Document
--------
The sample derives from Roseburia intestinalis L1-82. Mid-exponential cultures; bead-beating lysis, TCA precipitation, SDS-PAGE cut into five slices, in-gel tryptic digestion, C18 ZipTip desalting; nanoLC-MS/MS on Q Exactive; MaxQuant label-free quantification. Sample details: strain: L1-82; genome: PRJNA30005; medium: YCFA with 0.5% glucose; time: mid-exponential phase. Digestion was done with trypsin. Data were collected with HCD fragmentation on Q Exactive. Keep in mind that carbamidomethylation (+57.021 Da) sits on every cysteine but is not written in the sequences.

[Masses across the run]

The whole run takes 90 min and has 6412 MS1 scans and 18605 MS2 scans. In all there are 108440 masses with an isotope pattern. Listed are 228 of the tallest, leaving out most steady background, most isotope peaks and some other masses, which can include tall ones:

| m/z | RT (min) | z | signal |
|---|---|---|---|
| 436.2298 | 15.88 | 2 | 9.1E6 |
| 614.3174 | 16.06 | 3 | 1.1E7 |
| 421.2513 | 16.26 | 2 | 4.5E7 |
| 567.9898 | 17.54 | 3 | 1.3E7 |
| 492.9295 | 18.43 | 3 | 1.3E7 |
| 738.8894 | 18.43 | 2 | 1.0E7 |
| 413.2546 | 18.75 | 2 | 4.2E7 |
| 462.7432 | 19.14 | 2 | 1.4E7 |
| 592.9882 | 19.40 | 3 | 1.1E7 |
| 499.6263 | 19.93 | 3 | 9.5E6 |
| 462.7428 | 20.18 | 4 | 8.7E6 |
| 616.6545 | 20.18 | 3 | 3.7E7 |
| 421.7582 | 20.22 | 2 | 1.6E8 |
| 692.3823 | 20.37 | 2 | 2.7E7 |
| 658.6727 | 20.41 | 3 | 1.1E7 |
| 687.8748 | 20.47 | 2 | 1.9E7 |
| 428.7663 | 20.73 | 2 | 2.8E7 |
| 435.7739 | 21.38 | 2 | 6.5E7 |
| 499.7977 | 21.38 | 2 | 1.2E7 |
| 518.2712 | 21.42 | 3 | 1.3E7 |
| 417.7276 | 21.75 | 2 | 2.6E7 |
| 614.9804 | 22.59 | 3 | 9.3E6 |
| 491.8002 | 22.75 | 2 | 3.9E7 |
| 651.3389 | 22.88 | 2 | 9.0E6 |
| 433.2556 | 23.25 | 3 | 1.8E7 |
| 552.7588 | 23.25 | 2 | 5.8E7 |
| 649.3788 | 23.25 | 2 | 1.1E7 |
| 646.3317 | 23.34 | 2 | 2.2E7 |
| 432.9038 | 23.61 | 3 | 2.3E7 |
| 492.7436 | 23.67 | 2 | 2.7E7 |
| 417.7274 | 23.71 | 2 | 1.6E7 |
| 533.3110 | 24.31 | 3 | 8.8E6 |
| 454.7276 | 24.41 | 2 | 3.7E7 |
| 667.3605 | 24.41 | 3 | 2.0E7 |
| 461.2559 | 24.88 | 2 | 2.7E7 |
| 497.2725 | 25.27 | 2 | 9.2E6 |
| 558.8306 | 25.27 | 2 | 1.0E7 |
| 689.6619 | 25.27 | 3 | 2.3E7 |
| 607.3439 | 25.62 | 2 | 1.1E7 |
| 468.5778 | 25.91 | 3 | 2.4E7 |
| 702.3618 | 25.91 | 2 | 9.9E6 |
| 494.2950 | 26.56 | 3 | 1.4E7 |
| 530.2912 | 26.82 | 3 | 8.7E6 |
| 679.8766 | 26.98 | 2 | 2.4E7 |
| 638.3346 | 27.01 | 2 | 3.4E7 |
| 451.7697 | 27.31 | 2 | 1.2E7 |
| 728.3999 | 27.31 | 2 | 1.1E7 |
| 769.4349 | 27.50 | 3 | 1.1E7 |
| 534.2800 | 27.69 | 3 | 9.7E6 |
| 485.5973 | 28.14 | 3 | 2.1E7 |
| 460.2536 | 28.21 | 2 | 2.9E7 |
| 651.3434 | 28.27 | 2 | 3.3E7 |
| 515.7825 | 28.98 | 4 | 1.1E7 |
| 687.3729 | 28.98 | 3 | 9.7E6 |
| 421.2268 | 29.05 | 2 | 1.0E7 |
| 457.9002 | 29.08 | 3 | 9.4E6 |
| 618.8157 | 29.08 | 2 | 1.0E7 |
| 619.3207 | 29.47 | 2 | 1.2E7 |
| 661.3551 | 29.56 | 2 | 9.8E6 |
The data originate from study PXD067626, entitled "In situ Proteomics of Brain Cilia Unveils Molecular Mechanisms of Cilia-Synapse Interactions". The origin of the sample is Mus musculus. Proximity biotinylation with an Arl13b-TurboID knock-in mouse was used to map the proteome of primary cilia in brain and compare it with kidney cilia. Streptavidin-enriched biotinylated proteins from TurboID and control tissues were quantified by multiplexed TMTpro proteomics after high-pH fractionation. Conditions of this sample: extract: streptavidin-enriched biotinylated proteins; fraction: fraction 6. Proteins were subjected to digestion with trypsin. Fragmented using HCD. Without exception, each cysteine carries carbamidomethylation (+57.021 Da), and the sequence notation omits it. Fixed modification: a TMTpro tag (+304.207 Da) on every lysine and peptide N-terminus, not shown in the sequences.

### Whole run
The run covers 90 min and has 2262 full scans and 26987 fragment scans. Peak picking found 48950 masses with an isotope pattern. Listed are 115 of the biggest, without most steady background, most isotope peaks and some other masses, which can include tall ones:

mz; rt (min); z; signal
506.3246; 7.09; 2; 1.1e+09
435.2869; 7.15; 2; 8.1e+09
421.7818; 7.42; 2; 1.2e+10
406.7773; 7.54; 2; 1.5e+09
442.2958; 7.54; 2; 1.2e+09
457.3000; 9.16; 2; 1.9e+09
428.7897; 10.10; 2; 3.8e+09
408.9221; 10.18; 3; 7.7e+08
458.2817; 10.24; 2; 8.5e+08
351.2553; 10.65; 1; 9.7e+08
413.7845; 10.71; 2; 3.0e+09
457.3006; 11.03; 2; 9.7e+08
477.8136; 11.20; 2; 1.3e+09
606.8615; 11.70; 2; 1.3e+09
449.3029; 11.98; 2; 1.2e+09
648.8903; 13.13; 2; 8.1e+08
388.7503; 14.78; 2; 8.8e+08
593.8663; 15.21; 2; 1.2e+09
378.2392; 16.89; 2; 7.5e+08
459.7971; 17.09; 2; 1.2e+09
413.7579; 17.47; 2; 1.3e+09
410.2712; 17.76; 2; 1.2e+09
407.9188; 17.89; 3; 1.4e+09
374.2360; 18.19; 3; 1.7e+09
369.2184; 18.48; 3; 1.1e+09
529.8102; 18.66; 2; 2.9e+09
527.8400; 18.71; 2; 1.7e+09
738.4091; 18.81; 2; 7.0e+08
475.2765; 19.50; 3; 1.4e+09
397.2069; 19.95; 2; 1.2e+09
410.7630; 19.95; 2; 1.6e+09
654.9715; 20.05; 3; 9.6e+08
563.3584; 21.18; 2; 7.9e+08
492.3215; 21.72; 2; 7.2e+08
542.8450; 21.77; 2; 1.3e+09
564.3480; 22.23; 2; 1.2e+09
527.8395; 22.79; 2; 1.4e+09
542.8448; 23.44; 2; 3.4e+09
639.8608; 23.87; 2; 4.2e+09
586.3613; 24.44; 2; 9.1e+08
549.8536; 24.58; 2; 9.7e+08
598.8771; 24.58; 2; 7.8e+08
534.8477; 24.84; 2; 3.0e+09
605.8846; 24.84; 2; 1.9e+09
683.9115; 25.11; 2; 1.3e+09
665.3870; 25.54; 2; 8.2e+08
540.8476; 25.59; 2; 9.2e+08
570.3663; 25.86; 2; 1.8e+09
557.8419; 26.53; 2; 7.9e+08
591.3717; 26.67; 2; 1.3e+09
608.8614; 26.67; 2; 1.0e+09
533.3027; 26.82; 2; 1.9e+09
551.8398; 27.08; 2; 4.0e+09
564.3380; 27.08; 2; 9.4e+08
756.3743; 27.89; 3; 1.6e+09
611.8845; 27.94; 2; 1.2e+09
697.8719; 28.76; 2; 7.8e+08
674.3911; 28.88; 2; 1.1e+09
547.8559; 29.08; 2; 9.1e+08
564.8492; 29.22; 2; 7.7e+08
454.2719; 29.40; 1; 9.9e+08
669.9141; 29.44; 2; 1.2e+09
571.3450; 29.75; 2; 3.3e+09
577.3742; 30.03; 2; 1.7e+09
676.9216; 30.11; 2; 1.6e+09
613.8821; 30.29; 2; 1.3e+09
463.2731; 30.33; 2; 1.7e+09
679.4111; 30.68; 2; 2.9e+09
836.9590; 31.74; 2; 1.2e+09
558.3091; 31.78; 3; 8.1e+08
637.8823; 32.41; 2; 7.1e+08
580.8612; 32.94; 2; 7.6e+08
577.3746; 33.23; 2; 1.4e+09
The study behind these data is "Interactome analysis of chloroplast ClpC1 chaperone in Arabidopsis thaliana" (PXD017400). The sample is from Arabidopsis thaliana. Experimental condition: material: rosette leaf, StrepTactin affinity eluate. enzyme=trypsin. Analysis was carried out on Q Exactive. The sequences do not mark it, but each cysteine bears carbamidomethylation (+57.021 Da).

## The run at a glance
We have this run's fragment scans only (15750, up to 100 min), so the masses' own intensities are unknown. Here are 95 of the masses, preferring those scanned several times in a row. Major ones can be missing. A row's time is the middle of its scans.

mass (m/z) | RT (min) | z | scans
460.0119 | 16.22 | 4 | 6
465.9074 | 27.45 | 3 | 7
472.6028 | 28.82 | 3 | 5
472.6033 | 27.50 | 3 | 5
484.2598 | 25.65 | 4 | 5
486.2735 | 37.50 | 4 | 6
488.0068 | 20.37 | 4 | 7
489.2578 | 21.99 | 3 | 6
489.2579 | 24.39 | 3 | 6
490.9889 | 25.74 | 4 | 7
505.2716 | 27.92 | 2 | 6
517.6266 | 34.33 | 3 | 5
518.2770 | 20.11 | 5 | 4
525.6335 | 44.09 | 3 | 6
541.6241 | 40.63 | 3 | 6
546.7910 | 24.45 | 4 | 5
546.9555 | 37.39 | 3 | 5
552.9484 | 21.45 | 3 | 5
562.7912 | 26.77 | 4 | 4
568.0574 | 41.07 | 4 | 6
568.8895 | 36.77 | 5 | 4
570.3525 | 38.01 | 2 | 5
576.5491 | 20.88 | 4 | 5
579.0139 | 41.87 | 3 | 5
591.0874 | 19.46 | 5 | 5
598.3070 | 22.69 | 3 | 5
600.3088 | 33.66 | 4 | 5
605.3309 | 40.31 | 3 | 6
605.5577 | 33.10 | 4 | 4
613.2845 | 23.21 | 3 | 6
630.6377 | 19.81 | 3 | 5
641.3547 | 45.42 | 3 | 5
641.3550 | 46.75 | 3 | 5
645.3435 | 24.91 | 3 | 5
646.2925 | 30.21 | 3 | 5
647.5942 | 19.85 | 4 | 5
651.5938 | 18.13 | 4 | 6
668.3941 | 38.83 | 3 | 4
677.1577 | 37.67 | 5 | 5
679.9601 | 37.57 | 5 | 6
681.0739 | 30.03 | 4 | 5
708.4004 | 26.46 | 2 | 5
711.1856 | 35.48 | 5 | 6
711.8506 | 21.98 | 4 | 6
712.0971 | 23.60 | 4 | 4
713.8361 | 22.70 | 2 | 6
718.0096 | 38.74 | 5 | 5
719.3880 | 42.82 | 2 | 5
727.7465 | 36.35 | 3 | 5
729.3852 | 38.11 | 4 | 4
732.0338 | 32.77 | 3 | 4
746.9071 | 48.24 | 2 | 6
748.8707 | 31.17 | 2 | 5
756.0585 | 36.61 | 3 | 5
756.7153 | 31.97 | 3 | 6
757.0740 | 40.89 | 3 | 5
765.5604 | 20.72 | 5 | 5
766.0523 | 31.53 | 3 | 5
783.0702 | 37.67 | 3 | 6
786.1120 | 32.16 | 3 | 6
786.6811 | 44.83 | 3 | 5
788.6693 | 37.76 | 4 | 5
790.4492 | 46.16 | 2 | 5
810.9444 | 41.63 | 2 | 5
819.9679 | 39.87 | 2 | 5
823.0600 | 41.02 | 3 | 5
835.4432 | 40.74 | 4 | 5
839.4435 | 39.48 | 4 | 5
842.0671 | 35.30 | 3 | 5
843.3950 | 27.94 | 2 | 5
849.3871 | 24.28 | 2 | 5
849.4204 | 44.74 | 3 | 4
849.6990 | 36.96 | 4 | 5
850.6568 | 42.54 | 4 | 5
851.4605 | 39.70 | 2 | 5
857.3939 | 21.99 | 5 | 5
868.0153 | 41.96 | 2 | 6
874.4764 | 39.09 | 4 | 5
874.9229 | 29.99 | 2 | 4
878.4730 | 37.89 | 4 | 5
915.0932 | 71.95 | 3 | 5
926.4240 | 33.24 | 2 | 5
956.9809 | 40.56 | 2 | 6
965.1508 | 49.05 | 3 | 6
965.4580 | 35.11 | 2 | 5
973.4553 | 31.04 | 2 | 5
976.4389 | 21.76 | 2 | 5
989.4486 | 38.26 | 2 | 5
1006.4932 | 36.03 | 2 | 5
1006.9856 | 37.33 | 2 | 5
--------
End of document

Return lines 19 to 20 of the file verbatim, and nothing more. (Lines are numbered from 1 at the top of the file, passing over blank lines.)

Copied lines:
| 692.3823 | 20.37 | 2 | 2.7E7 |
| 658.6727 | 20.41 | 3 | 1.1E7 |